WASHINGTON, DC WordPress development company – Herndon, Virginia
For a recent project, a client needed a custom application built, and we determined that it went beyond the scope covered by a CMS like WordPress or Drupal; instead we chose to use the Symfony2 PHP Web Framework, which is well known for its stability, security, and OOP design, and for adhering to good coding practices.
When it came time to deploy the application, we had to determine where it would need to reside on the server, and to do that we needed to know how the client wanted to be able to access it, either in the root of a domain or subdomain, or in a subdirectory within a domain. Of course, the first option would have been as simple as copying in the files and either changing the Document Root to the ‘web’ directory or else renaming the web directory to the folder already defined as the Document Root.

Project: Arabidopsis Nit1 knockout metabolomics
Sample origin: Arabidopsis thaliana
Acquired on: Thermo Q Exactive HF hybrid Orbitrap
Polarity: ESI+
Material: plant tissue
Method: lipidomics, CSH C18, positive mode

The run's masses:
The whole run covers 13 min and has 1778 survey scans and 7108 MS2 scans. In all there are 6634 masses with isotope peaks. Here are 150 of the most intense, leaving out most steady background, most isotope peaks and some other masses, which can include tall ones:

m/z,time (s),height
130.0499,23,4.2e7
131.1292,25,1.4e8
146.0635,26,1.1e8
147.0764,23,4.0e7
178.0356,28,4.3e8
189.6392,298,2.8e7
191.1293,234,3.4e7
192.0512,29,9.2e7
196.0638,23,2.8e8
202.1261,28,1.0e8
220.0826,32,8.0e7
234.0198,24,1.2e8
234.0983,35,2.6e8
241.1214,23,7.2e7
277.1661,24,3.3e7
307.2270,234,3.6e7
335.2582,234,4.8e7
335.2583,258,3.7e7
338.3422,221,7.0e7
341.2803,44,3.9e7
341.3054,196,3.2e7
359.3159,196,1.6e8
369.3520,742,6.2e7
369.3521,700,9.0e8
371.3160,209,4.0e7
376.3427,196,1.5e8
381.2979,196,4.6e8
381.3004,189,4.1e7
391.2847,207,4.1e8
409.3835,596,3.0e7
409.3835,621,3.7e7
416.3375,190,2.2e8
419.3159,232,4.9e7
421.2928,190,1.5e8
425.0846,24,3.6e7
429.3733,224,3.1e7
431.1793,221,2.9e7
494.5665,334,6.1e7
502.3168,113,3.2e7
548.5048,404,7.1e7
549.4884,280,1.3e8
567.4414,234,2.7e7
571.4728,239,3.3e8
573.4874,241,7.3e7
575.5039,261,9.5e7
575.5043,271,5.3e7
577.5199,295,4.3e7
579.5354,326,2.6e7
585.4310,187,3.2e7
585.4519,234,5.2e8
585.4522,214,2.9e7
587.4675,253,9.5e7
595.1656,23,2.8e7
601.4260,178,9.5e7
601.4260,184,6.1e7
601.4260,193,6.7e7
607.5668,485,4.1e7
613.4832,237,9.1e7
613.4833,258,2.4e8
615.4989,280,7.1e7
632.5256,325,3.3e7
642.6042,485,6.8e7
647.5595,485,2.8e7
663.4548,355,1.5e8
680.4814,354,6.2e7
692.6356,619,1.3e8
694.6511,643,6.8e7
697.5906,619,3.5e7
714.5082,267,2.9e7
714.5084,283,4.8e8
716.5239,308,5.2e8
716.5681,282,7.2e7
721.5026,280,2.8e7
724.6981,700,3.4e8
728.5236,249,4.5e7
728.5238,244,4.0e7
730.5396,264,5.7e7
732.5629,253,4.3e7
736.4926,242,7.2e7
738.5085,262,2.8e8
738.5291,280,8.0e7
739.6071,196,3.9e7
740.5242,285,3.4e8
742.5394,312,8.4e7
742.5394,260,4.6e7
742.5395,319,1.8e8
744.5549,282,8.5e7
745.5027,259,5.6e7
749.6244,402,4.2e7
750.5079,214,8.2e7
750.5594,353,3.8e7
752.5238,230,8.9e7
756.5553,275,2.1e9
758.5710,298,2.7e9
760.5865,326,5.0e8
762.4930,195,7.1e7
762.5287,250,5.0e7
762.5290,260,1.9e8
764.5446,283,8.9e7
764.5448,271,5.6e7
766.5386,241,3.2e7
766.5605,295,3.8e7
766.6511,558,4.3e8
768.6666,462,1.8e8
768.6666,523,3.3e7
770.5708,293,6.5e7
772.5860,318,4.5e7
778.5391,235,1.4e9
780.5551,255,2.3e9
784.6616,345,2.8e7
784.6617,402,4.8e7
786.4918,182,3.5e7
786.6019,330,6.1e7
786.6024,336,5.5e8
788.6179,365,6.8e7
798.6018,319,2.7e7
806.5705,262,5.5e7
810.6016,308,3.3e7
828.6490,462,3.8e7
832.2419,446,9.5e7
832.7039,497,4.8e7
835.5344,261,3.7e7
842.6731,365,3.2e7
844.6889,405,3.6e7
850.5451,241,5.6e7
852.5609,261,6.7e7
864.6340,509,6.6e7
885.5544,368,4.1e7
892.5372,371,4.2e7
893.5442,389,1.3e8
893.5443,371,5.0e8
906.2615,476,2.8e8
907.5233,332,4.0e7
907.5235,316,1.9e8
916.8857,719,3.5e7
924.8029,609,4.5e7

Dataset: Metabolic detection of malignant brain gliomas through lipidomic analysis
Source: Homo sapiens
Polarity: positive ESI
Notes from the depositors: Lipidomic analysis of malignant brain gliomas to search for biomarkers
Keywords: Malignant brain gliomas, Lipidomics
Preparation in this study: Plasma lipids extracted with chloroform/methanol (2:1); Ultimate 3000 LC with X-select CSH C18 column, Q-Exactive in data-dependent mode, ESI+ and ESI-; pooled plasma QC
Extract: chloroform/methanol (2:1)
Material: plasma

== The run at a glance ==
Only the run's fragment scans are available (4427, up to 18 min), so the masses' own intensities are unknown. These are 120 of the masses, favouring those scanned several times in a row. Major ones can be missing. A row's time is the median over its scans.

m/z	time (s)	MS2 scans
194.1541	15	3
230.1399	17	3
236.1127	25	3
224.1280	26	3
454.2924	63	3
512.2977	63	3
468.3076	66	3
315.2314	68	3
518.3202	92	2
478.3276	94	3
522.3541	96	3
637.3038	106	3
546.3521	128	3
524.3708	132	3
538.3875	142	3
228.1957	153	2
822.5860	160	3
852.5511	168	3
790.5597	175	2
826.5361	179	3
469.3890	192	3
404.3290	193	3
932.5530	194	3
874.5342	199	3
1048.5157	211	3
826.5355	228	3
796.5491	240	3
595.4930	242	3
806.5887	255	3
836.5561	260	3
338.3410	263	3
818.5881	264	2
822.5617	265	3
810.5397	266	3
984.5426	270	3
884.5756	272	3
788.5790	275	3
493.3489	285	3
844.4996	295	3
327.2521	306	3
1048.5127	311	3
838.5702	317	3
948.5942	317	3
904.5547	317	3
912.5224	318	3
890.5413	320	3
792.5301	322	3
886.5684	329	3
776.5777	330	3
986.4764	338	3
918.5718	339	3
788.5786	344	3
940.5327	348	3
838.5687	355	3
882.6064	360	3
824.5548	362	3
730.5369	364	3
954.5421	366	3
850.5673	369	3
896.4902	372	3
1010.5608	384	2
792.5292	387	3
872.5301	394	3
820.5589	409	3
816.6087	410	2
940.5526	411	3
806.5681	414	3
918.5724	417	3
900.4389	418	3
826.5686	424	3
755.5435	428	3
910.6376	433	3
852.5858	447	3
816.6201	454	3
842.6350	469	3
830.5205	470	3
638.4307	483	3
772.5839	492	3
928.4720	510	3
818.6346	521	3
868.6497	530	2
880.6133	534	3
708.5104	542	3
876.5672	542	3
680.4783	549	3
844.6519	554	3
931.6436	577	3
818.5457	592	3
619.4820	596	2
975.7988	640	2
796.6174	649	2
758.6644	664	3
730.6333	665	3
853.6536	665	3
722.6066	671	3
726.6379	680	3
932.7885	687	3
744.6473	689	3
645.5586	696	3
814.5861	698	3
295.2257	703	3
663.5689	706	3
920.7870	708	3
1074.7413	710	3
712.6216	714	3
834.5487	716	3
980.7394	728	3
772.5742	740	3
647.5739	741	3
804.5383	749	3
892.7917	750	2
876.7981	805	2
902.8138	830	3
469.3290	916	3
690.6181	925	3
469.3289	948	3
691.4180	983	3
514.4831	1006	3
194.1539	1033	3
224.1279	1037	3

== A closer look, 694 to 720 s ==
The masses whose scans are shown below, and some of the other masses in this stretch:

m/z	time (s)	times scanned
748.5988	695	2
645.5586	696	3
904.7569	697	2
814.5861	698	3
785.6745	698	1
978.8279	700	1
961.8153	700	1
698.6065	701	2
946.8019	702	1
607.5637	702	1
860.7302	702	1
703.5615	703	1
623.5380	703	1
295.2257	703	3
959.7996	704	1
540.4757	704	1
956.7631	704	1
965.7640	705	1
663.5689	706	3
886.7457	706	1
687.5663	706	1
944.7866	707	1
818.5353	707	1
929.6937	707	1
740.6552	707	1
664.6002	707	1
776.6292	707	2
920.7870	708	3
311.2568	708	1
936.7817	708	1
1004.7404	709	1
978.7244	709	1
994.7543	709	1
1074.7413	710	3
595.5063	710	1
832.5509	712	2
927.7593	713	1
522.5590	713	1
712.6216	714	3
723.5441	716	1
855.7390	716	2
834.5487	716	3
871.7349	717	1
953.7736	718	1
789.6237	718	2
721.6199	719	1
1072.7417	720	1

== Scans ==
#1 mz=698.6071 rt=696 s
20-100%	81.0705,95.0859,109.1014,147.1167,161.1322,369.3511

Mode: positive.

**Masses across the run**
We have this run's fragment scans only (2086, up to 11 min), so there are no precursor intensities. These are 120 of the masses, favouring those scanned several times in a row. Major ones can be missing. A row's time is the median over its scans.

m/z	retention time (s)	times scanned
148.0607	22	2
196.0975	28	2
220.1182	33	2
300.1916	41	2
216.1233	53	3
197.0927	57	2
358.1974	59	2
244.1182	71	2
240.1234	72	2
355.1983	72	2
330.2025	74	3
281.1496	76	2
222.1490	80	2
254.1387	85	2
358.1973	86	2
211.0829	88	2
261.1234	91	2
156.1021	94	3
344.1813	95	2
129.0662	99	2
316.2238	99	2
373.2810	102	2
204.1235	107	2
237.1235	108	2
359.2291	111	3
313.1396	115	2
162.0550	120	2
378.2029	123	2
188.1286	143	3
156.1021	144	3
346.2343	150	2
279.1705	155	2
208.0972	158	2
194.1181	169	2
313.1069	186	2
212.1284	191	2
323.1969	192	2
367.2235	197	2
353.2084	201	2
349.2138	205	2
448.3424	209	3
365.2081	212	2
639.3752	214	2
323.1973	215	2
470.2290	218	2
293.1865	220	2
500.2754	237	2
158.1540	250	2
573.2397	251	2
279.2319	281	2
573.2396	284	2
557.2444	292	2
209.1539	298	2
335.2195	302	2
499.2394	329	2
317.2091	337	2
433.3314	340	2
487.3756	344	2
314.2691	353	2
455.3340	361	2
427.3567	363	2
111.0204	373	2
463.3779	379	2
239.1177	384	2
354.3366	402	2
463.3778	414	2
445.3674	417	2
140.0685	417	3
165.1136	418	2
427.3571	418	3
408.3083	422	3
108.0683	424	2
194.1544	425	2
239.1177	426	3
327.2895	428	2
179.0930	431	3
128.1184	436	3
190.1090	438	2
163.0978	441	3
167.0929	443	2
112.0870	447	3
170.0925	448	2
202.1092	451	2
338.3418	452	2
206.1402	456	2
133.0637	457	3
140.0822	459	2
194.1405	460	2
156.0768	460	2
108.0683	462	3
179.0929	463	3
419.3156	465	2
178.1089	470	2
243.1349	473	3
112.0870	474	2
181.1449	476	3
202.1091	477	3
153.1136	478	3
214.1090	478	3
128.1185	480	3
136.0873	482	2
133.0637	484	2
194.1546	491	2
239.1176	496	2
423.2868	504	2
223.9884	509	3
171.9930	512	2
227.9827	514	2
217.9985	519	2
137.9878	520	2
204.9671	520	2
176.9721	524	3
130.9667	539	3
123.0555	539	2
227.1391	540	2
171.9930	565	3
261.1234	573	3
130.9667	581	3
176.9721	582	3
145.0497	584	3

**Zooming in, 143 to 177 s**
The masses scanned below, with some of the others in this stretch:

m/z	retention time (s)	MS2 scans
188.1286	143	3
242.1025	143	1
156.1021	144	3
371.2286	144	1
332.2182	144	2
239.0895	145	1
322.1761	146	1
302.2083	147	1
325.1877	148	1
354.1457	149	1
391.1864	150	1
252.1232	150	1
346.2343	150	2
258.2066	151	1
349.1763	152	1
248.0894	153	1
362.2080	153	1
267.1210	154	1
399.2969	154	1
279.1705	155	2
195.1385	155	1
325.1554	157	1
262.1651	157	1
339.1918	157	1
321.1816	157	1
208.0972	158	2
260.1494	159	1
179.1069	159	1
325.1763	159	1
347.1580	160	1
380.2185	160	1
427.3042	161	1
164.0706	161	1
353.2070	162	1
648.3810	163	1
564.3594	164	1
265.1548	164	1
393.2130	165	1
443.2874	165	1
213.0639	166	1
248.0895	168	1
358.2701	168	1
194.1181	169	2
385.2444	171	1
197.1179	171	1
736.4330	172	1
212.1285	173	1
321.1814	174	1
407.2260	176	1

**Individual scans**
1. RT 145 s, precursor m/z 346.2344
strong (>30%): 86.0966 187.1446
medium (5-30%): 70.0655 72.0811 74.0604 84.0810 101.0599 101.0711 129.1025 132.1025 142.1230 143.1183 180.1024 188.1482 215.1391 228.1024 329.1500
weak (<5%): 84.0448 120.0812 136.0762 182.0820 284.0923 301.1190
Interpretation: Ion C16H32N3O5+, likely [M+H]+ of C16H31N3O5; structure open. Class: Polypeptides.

However, the client chose the latter; they wanted to have the application reside in a subdirectory beneath the main website. I did a little bit of research and determined that it is actually easier than it sounds. Symfony itself doesn’t actually know what the ‘web’ directory is called. Because the file that is accessed by the user is the ‘app.php’ file within the ‘web’ directory, Symfony just relies on a relative path from there to the other directories.
So I was able to easily split up the directories so that all but the ‘web’ directory were outside of the user-accessible Document Root, and then I renamed the ‘web’ directory to the name chosen by the client, and finally I changed the paths in ‘app.php’ (in two places) so that they would correctly point to the other directories.
Note that any paths in your controllers or other objects may need to be adjusted accordingly as well. However, the simple act of separating the frontend files and the backend files is as simple as I described above.